The exploitation of farmers doesn’t end here. After successfully growing the crop, they need to sell their harvest. Then comes the friendly neighbour exporter in the picture. (Well, not so friendly, actually.)
These exporters provide the necessary additional funding for the farmers’ crops on the further condition that the crop, once fully grown, would be sold to only them at the ongoing prevailing rate. This rate is decided by none other than the exporters themselves.
To get a better understanding of how farmers are exploited in this process, Ryma’s Managing Director, Amit Ailawadi, explains further through an example:
Prawn’s Crop is usually grown 2–3 times a year. The first season or culture is from January to April. Due to the low life cycle of the crop, farmers can’t hold it after the fourth month of production.
Ideally, if the crop’s total cost per kg, including production and interest, comes to Rs. 250, the market price of the raw crop should be Rs. 350. This ensures a Rs. 100 margin, or a handsome profit margin of 40%, for farmers per season.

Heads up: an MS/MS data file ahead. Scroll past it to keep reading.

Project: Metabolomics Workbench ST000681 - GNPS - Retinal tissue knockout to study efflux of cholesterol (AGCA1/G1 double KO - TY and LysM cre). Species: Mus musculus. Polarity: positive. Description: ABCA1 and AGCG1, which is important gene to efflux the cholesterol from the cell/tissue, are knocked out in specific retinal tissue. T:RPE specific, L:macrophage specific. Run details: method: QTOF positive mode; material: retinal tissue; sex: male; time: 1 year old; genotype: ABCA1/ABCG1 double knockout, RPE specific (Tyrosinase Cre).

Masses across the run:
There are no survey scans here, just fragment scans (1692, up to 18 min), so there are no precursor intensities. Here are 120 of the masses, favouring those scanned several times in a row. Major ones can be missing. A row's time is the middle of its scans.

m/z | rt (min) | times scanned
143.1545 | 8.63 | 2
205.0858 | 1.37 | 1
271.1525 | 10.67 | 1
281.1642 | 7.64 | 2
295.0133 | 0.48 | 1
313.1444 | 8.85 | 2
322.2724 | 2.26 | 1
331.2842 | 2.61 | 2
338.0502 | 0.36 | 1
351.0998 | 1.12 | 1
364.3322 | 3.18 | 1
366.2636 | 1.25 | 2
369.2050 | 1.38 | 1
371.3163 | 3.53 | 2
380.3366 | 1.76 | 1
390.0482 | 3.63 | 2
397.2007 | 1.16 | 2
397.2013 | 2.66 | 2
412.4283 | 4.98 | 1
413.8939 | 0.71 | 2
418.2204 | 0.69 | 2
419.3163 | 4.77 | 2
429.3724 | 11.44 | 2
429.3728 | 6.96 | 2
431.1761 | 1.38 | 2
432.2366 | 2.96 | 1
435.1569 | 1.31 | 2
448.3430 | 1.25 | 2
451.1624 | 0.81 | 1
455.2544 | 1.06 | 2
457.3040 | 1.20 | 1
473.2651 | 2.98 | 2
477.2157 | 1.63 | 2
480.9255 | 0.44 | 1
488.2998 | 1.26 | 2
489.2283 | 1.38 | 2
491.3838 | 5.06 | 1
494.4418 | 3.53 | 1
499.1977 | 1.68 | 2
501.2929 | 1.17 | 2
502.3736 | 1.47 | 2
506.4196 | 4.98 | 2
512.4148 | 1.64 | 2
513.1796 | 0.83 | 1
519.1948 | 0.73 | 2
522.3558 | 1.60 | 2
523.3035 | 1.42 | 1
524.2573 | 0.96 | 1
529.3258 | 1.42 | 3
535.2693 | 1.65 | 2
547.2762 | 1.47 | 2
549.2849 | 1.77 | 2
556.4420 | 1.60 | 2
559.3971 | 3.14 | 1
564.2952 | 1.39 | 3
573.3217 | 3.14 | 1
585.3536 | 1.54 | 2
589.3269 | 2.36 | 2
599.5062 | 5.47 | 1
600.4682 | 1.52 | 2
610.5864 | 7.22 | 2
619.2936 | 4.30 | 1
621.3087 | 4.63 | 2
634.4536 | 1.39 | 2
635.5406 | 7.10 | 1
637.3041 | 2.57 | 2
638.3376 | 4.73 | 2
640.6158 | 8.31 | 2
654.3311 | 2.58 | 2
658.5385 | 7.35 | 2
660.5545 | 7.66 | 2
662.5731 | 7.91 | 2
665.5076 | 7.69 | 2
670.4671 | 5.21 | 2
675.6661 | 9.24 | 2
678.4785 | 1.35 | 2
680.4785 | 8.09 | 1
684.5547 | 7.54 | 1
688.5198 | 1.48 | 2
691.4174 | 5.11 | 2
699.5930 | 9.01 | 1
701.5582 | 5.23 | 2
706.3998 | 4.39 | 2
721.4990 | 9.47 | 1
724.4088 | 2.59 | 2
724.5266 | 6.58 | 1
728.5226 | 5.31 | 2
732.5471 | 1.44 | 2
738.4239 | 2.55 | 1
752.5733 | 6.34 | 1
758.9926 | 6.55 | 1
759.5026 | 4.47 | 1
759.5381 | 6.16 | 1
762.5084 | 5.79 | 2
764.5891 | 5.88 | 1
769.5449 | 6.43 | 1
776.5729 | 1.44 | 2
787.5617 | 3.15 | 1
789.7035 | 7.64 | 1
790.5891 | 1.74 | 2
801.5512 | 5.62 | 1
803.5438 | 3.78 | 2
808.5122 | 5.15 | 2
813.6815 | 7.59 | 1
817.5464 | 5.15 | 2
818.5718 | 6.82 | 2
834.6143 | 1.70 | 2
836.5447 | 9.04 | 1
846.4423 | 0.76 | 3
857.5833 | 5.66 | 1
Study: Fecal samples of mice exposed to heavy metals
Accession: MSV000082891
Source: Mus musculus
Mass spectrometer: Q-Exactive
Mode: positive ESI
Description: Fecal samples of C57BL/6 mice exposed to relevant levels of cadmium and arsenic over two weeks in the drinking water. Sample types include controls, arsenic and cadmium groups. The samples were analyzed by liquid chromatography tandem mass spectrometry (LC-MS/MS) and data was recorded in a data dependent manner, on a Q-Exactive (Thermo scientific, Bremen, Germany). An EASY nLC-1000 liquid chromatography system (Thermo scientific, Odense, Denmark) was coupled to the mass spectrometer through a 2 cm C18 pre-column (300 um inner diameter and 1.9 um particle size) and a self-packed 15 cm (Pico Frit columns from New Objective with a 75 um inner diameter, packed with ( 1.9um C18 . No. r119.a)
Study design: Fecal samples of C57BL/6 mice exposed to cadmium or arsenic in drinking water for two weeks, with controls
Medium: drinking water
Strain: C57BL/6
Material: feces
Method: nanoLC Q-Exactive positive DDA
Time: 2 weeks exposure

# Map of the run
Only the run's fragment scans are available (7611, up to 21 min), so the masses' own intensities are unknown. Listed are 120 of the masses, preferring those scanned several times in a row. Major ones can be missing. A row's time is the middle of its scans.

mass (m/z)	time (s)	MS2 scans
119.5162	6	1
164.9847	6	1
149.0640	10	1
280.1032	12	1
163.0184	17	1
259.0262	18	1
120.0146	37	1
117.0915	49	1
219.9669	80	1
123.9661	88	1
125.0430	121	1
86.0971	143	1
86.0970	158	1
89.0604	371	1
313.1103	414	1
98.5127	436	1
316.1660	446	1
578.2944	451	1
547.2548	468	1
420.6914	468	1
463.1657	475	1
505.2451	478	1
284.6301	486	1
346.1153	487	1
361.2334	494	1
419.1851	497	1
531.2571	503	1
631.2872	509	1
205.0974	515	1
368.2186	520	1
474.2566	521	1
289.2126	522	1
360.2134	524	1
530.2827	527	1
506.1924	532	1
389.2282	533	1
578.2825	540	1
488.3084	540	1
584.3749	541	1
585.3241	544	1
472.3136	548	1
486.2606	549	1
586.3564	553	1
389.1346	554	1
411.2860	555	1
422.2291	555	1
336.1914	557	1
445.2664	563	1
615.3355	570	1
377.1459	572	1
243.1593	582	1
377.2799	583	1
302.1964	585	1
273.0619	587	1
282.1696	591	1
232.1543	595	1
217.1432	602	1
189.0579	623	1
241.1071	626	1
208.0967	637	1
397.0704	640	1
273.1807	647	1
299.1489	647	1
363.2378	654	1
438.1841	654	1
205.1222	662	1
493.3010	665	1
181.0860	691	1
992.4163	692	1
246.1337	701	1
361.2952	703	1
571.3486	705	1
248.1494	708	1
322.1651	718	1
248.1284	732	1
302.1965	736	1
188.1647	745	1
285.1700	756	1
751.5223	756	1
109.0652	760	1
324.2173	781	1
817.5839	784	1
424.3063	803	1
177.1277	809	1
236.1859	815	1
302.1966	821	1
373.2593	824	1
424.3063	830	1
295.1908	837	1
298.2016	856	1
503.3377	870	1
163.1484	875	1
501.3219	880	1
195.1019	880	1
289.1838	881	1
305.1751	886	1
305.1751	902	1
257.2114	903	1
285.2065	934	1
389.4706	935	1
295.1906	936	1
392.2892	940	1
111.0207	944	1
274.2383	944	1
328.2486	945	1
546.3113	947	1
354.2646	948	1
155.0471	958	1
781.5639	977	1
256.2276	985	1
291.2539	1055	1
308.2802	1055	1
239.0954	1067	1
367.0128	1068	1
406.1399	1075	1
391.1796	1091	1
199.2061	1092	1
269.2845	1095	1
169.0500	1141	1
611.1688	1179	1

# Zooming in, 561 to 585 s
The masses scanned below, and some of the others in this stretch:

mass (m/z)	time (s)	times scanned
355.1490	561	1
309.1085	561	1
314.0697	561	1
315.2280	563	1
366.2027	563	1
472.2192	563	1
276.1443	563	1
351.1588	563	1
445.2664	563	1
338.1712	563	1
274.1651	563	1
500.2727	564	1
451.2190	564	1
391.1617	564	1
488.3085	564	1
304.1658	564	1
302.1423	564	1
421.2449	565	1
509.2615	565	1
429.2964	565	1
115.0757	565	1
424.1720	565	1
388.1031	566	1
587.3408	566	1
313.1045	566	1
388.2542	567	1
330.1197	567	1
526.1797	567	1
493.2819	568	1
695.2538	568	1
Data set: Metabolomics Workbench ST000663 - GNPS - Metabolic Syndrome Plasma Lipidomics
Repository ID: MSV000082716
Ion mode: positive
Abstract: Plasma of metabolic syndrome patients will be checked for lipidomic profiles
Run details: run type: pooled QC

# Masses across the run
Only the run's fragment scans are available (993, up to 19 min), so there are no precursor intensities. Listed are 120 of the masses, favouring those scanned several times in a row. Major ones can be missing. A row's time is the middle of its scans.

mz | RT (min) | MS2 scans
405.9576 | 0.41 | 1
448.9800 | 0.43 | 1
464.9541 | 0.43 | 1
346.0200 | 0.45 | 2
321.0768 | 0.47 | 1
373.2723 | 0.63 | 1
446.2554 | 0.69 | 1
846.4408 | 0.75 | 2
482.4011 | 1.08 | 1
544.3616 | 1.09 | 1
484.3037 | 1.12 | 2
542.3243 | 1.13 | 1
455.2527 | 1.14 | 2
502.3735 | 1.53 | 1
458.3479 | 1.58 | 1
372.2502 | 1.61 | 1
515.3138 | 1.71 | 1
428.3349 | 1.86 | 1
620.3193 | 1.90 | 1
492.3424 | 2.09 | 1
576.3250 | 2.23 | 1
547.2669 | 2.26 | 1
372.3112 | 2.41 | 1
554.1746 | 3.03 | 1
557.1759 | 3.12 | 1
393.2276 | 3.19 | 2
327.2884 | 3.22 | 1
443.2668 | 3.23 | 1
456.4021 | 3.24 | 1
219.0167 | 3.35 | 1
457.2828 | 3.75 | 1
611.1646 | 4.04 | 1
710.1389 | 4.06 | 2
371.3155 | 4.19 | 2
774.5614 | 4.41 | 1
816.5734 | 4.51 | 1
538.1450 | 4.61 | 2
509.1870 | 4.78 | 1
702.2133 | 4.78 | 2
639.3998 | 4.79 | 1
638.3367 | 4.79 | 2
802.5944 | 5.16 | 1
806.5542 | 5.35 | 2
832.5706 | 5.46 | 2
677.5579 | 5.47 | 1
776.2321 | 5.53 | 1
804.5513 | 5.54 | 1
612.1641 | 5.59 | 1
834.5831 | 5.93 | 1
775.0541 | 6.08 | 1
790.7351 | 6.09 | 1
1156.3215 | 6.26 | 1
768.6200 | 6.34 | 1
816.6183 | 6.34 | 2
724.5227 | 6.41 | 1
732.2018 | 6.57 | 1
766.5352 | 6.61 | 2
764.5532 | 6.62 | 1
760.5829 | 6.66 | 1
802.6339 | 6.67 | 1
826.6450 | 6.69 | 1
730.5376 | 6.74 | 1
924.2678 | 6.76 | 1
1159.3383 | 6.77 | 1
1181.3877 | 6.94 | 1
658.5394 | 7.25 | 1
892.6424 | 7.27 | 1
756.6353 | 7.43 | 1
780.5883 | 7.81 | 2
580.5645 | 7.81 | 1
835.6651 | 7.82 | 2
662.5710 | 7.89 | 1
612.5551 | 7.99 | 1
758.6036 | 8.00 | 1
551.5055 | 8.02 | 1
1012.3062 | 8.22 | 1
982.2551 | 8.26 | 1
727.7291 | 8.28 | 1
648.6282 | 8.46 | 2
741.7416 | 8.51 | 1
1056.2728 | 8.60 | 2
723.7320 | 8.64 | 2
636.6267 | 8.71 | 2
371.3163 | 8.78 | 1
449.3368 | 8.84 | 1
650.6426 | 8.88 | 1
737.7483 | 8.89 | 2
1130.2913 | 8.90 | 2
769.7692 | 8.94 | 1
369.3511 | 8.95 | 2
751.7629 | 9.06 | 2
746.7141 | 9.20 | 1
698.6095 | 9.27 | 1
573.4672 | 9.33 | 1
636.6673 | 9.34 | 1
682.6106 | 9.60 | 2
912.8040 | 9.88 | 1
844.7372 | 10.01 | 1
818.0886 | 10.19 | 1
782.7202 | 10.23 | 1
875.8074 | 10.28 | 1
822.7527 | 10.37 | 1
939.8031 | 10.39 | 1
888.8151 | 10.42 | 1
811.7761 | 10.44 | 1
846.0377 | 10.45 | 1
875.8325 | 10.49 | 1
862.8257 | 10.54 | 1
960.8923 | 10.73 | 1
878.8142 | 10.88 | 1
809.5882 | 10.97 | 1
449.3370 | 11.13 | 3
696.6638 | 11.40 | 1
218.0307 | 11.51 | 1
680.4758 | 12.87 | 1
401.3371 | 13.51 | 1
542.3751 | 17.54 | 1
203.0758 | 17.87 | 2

However, since the exporters know the restriction of farmers to hold the crop beyond the given timeframe, they would smartly reduce the prevailing price drastically to say Rs. 240 (a price even less than the cost incurred by the farmers).
A farmer at this time would have no choice other than to sell the crop at a loss and fall back into debt by having to pay a balance of Rs. 10 along with interest to be adjusted during the next season. During the next crop season, the price would normalise back from Rs. 240 to Rs. 350. Clearing the farmer’s financial backlog, making them content, and ensuring they would look forward to planting the third crop as well, not realising that the exporters are managing the show and keeping them under their clutches.
It should be noted that the actual retail price at which the crop is sold overseas after processing comes to approx. Rs. 5500–6000 per kg (15 to 20 times higher than the farmer’s selling price) and has little or no impact on the procurement price for exporters.
The idea of Ryma Foodtech was conceptualised to break this nexus, and they are doing this by uniting small farmers along with them. Mr. Ailawadi says, keeping global demand and the current growth rate in consideration, this is undoubtedly one of the most promising and profitable ventures for the near future, and in the process, their organisation intends to work for the welfare of the common farmers of the country as well.